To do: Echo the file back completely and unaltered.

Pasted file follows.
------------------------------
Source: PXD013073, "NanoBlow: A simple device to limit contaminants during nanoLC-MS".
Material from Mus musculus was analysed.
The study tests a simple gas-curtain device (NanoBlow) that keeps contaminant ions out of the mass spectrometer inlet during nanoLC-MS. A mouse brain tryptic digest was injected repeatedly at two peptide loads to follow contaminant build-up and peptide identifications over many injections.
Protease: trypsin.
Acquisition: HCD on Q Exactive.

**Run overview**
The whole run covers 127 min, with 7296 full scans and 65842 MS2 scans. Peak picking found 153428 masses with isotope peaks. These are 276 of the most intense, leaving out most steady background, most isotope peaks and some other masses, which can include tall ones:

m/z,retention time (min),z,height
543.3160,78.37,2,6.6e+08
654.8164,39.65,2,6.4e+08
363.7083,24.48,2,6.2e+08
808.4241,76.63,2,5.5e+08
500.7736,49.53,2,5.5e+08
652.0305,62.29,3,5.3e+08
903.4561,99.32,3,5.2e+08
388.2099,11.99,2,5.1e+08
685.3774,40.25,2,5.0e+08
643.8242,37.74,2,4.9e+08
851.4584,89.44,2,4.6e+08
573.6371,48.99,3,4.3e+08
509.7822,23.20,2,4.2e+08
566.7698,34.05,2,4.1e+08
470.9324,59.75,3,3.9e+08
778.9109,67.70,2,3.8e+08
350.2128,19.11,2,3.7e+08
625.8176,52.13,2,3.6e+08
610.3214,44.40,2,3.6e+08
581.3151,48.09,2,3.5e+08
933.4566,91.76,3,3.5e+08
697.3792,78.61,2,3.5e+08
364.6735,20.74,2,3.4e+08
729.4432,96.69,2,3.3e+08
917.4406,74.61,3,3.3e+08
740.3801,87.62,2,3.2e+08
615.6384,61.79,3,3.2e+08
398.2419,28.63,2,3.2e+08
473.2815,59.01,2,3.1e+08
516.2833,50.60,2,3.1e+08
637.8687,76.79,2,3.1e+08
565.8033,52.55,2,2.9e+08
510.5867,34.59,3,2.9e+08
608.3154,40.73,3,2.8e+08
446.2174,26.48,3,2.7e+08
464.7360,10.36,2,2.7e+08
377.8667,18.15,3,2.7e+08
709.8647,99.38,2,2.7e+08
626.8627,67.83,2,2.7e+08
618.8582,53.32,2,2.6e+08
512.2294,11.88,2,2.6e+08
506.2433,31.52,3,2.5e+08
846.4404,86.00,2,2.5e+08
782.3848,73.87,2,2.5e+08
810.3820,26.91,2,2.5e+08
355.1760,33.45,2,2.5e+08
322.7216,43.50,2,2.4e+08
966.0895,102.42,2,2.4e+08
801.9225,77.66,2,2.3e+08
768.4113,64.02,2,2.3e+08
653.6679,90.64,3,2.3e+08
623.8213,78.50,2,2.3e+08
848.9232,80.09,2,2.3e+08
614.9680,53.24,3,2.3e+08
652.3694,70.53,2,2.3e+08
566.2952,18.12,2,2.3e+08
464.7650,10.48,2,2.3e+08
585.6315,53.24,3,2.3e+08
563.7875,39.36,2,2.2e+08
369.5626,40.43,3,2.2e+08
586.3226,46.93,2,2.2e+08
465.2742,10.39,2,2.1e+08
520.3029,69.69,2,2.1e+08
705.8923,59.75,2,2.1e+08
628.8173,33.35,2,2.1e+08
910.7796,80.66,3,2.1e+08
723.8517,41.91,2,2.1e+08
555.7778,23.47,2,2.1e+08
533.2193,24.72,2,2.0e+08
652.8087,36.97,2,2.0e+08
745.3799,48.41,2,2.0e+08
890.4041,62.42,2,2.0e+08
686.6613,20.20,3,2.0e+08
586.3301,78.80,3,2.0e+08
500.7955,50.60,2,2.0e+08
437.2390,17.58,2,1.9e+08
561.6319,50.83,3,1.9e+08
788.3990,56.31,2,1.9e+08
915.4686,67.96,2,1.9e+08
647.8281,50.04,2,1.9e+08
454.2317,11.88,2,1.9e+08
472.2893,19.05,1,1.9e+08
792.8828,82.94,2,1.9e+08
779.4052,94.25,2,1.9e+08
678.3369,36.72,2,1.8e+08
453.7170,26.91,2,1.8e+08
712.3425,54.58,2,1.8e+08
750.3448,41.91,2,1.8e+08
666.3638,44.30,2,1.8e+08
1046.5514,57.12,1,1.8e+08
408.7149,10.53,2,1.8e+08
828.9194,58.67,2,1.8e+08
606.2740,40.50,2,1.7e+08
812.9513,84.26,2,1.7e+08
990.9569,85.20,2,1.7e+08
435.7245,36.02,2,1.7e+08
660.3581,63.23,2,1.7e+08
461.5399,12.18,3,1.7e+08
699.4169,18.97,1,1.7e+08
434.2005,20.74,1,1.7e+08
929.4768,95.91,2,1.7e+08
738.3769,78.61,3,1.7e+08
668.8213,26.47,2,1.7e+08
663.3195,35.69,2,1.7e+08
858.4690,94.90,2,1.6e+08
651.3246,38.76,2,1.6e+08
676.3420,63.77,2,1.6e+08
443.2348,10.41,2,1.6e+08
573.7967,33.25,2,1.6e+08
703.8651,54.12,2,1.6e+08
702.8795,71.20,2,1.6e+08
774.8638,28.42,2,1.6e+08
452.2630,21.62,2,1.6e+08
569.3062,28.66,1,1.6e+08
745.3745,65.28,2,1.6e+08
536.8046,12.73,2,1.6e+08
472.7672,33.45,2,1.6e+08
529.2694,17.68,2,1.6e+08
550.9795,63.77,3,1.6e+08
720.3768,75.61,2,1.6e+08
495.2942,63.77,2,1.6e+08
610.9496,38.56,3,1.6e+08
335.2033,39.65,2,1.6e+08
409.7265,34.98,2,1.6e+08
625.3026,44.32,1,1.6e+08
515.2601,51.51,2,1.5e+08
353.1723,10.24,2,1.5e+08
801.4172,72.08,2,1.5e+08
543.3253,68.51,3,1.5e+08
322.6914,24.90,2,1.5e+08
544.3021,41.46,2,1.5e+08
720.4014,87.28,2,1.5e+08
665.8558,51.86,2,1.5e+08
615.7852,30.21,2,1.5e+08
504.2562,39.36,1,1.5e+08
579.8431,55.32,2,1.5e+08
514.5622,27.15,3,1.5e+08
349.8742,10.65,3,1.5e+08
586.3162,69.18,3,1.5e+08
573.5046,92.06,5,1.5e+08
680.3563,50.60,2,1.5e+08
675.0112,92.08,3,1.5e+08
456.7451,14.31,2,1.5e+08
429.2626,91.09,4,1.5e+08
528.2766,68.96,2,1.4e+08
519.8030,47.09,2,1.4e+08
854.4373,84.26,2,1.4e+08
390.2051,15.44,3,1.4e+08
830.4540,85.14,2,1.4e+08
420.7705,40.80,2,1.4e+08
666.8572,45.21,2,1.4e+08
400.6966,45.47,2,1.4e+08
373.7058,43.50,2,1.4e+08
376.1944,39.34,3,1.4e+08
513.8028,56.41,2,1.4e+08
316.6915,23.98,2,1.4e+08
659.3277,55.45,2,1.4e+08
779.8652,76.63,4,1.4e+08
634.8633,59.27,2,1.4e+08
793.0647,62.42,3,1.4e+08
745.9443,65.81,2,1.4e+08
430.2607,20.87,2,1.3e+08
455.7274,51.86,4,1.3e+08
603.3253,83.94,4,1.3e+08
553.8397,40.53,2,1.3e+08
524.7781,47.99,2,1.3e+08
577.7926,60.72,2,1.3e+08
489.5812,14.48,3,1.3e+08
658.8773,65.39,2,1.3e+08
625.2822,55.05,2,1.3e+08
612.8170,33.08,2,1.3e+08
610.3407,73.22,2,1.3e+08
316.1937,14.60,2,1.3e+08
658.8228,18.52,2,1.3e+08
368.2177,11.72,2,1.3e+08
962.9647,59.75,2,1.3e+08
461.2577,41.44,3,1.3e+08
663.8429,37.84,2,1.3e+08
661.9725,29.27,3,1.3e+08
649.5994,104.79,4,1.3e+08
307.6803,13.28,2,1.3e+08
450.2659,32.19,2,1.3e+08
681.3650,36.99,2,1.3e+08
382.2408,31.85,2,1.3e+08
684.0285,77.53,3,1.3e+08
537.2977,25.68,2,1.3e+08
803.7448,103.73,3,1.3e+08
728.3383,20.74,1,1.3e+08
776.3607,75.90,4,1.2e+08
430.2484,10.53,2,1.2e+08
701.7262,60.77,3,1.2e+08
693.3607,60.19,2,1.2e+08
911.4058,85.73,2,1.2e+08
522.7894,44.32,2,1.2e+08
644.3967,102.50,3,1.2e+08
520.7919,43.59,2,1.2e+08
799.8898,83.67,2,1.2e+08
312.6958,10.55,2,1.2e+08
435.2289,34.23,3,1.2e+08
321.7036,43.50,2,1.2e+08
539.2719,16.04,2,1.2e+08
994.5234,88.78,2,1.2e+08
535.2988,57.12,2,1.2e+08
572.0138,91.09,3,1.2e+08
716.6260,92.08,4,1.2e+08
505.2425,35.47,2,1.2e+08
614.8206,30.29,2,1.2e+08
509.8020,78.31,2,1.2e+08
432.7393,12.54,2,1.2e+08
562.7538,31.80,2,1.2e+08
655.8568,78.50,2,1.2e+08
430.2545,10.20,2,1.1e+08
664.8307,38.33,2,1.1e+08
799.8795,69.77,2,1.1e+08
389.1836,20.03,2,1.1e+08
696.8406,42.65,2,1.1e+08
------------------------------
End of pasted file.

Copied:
Source: PXD013073, "NanoBlow: A simple device to limit contaminants during nanoLC-MS".
Material from Mus musculus was analysed.
The study tests a simple gas-curtain device (NanoBlow) that keeps contaminant ions out of the mass spectrometer inlet during nanoLC-MS. A mouse brain tryptic digest was injected repeatedly at two peptide loads to follow contaminant build-up and peptide identifications over many injections.
Protease: trypsin.
Acquisition: HCD on Q Exactive.

**Run overview**
The whole run covers 127 min, with 7296 full scans and 65842 MS2 scans. Peak picking found 153428 masses with isotope peaks. These are 276 of the most intense, leaving out most steady background, most isotope peaks and some other masses, which can include tall ones:

m/z,retention time (min),z,height
543.3160,78.37,2,6.6e+08
654.8164,39.65,2,6.4e+08
363.7083,24.48,2,6.2e+08
808.4241,76.63,2,5.5e+08
500.7736,49.53,2,5.5e+08
652.0305,62.29,3,5.3e+08
903.4561,99.32,3,5.2e+08
388.2099,11.99,2,5.1e+08
685.3774,40.25,2,5.0e+08
643.8242,37.74,2,4.9e+08
851.4584,89.44,2,4.6e+08
573.6371,48.99,3,4.3e+08
509.7822,23.20,2,4.2e+08
566.7698,34.05,2,4.1e+08
470.9324,59.75,3,3.9e+08
778.9109,67.70,2,3.8e+08
350.2128,19.11,2,3.7e+08
625.8176,52.13,2,3.6e+08
610.3214,44.40,2,3.6e+08
581.3151,48.09,2,3.5e+08
933.4566,91.76,3,3.5e+08
697.3792,78.61,2,3.5e+08
364.6735,20.74,2,3.4e+08
729.4432,96.69,2,3.3e+08
917.4406,74.61,3,3.3e+08
740.3801,87.62,2,3.2e+08
615.6384,61.79,3,3.2e+08
398.2419,28.63,2,3.2e+08
473.2815,59.01,2,3.1e+08
516.2833,50.60,2,3.1e+08
637.8687,76.79,2,3.1e+08
565.8033,52.55,2,2.9e+08
510.5867,34.59,3,2.9e+08
608.3154,40.73,3,2.8e+08
446.2174,26.48,3,2.7e+08
464.7360,10.36,2,2.7e+08
377.8667,18.15,3,2.7e+08
709.8647,99.38,2,2.7e+08
626.8627,67.83,2,2.7e+08
618.8582,53.32,2,2.6e+08
512.2294,11.88,2,2.6e+08
506.2433,31.52,3,2.5e+08
846.4404,86.00,2,2.5e+08
782.3848,73.87,2,2.5e+08
810.3820,26.91,2,2.5e+08
355.1760,33.45,2,2.5e+08
322.7216,43.50,2,2.4e+08
966.0895,102.42,2,2.4e+08
801.9225,77.66,2,2.3e+08
768.4113,64.02,2,2.3e+08
653.6679,90.64,3,2.3e+08
623.8213,78.50,2,2.3e+08
848.9232,80.09,2,2.3e+08
614.9680,53.24,3,2.3e+08
652.3694,70.53,2,2.3e+08
566.2952,18.12,2,2.3e+08
464.7650,10.48,2,2.3e+08
585.6315,53.24,3,2.3e+08
563.7875,39.36,2,2.2e+08
369.5626,40.43,3,2.2e+08
586.3226,46.93,2,2.2e+08
465.2742,10.39,2,2.1e+08
520.3029,69.69,2,2.1e+08
705.8923,59.75,2,2.1e+08
628.8173,33.35,2,2.1e+08
910.7796,80.66,3,2.1e+08
723.8517,41.91,2,2.1e+08
555.7778,23.47,2,2.1e+08
533.2193,24.72,2,2.0e+08
652.8087,36.97,2,2.0e+08
745.3799,48.41,2,2.0e+08
890.4041,62.42,2,2.0e+08
686.6613,20.20,3,2.0e+08
586.3301,78.80,3,2.0e+08
500.7955,50.60,2,2.0e+08
437.2390,17.58,2,1.9e+08
561.6319,50.83,3,1.9e+08
788.3990,56.31,2,1.9e+08
915.4686,67.96,2,1.9e+08
647.8281,50.04,2,1.9e+08
454.2317,11.88,2,1.9e+08
472.2893,19.05,1,1.9e+08
792.8828,82.94,2,1.9e+08
779.4052,94.25,2,1.9e+08
678.3369,36.72,2,1.8e+08
453.7170,26.91,2,1.8e+08
712.3425,54.58,2,1.8e+08
750.3448,41.91,2,1.8e+08
666.3638,44.30,2,1.8e+08
1046.5514,57.12,1,1.8e+08
408.7149,10.53,2,1.8e+08
828.9194,58.67,2,1.8e+08
606.2740,40.50,2,1.7e+08
812.9513,84.26,2,1.7e+08
990.9569,85.20,2,1.7e+08
435.7245,36.02,2,1.7e+08
660.3581,63.23,2,1.7e+08
461.5399,12.18,3,1.7e+08
699.4169,18.97,1,1.7e+08
434.2005,20.74,1,1.7e+08
929.4768,95.91,2,1.7e+08
738.3769,78.61,3,1.7e+08
668.8213,26.47,2,1.7e+08
663.3195,35.69,2,1.7e+08
858.4690,94.90,2,1.6e+08
651.3246,38.76,2,1.6e+08
676.3420,63.77,2,1.6e+08
443.2348,10.41,2,1.6e+08
573.7967,33.25,2,1.6e+08
703.8651,54.12,2,1.6e+08
702.8795,71.20,2,1.6e+08
774.8638,28.42,2,1.6e+08
452.2630,21.62,2,1.6e+08
569.3062,28.66,1,1.6e+08
745.3745,65.28,2,1.6e+08
536.8046,12.73,2,1.6e+08
472.7672,33.45,2,1.6e+08
529.2694,17.68,2,1.6e+08
550.9795,63.77,3,1.6e+08
720.3768,75.61,2,1.6e+08
495.2942,63.77,2,1.6e+08
610.9496,38.56,3,1.6e+08
335.2033,39.65,2,1.6e+08
409.7265,34.98,2,1.6e+08
625.3026,44.32,1,1.6e+08
515.2601,51.51,2,1.5e+08
353.1723,10.24,2,1.5e+08
801.4172,72.08,2,1.5e+08
543.3253,68.51,3,1.5e+08
322.6914,24.90,2,1.5e+08
544.3021,41.46,2,1.5e+08
720.4014,87.28,2,1.5e+08
665.8558,51.86,2,1.5e+08
615.7852,30.21,2,1.5e+08
504.2562,39.36,1,1.5e+08
579.8431,55.32,2,1.5e+08
514.5622,27.15,3,1.5e+08
349.8742,10.65,3,1.5e+08
586.3162,69.18,3,1.5e+08
573.5046,92.06,5,1.5e+08
680.3563,50.60,2,1.5e+08
675.0112,92.08,3,1.5e+08
456.7451,14.31,2,1.5e+08
429.2626,91.09,4,1.5e+08
528.2766,68.96,2,1.4e+08
519.8030,47.09,2,1.4e+08
854.4373,84.26,2,1.4e+08
390.2051,15.44,3,1.4e+08
830.4540,85.14,2,1.4e+08
420.7705,40.80,2,1.4e+08
666.8572,45.21,2,1.4e+08
400.6966,45.47,2,1.4e+08
373.7058,43.50,2,1.4e+08
376.1944,39.34,3,1.4e+08
513.8028,56.41,2,1.4e+08
316.6915,23.98,2,1.4e+08
659.3277,55.45,2,1.4e+08
779.8652,76.63,4,1.4e+08
634.8633,59.27,2,1.4e+08
793.0647,62.42,3,1.4e+08
745.9443,65.81,2,1.4e+08
430.2607,20.87,2,1.3e+08
455.7274,51.86,4,1.3e+08
603.3253,83.94,4,1.3e+08
553.8397,40.53,2,1.3e+08
524.7781,47.99,2,1.3e+08
577.7926,60.72,2,1.3e+08
489.5812,14.48,3,1.3e+08
658.8773,65.39,2,1.3e+08
625.2822,55.05,2,1.3e+08
612.8170,33.08,2,1.3e+08
610.3407,73.22,2,1.3e+08
316.1937,14.60,2,1.3e+08
658.8228,18.52,2,1.3e+08
368.2177,11.72,2,1.3e+08
962.9647,59.75,2,1.3e+08
461.2577,41.44,3,1.3e+08
663.8429,37.84,2,1.3e+08
661.9725,29.27,3,1.3e+08
649.5994,104.79,4,1.3e+08
307.6803,13.28,2,1.3e+08
450.2659,32.19,2,1.3e+08
681.3650,36.99,2,1.3e+08
382.2408,31.85,2,1.3e+08
684.0285,77.53,3,1.3e+08
537.2977,25.68,2,1.3e+08
803.7448,103.73,3,1.3e+08
728.3383,20.74,1,1.3e+08
776.3607,75.90,4,1.2e+08
430.2484,10.53,2,1.2e+08
701.7262,60.77,3,1.2e+08
693.3607,60.19,2,1.2e+08
911.4058,85.73,2,1.2e+08
522.7894,44.32,2,1.2e+08
644.3967,102.50,3,1.2e+08
520.7919,43.59,2,1.2e+08
799.8898,83.67,2,1.2e+08
312.6958,10.55,2,1.2e+08
435.2289,34.23,3,1.2e+08
321.7036,43.50,2,1.2e+08
539.2719,16.04,2,1.2e+08
994.5234,88.78,2,1.2e+08
535.2988,57.12,2,1.2e+08
572.0138,91.09,3,1.2e+08
716.6260,92.08,4,1.2e+08
505.2425,35.47,2,1.2e+08
614.8206,30.29,2,1.2e+08
509.8020,78.31,2,1.2e+08
432.7393,12.54,2,1.2e+08
562.7538,31.80,2,1.2e+08
655.8568,78.50,2,1.2e+08
430.2545,10.20,2,1.1e+08
664.8307,38.33,2,1.1e+08
799.8795,69.77,2,1.1e+08
389.1836,20.03,2,1.1e+08
696.8406,42.65,2,1.1e+08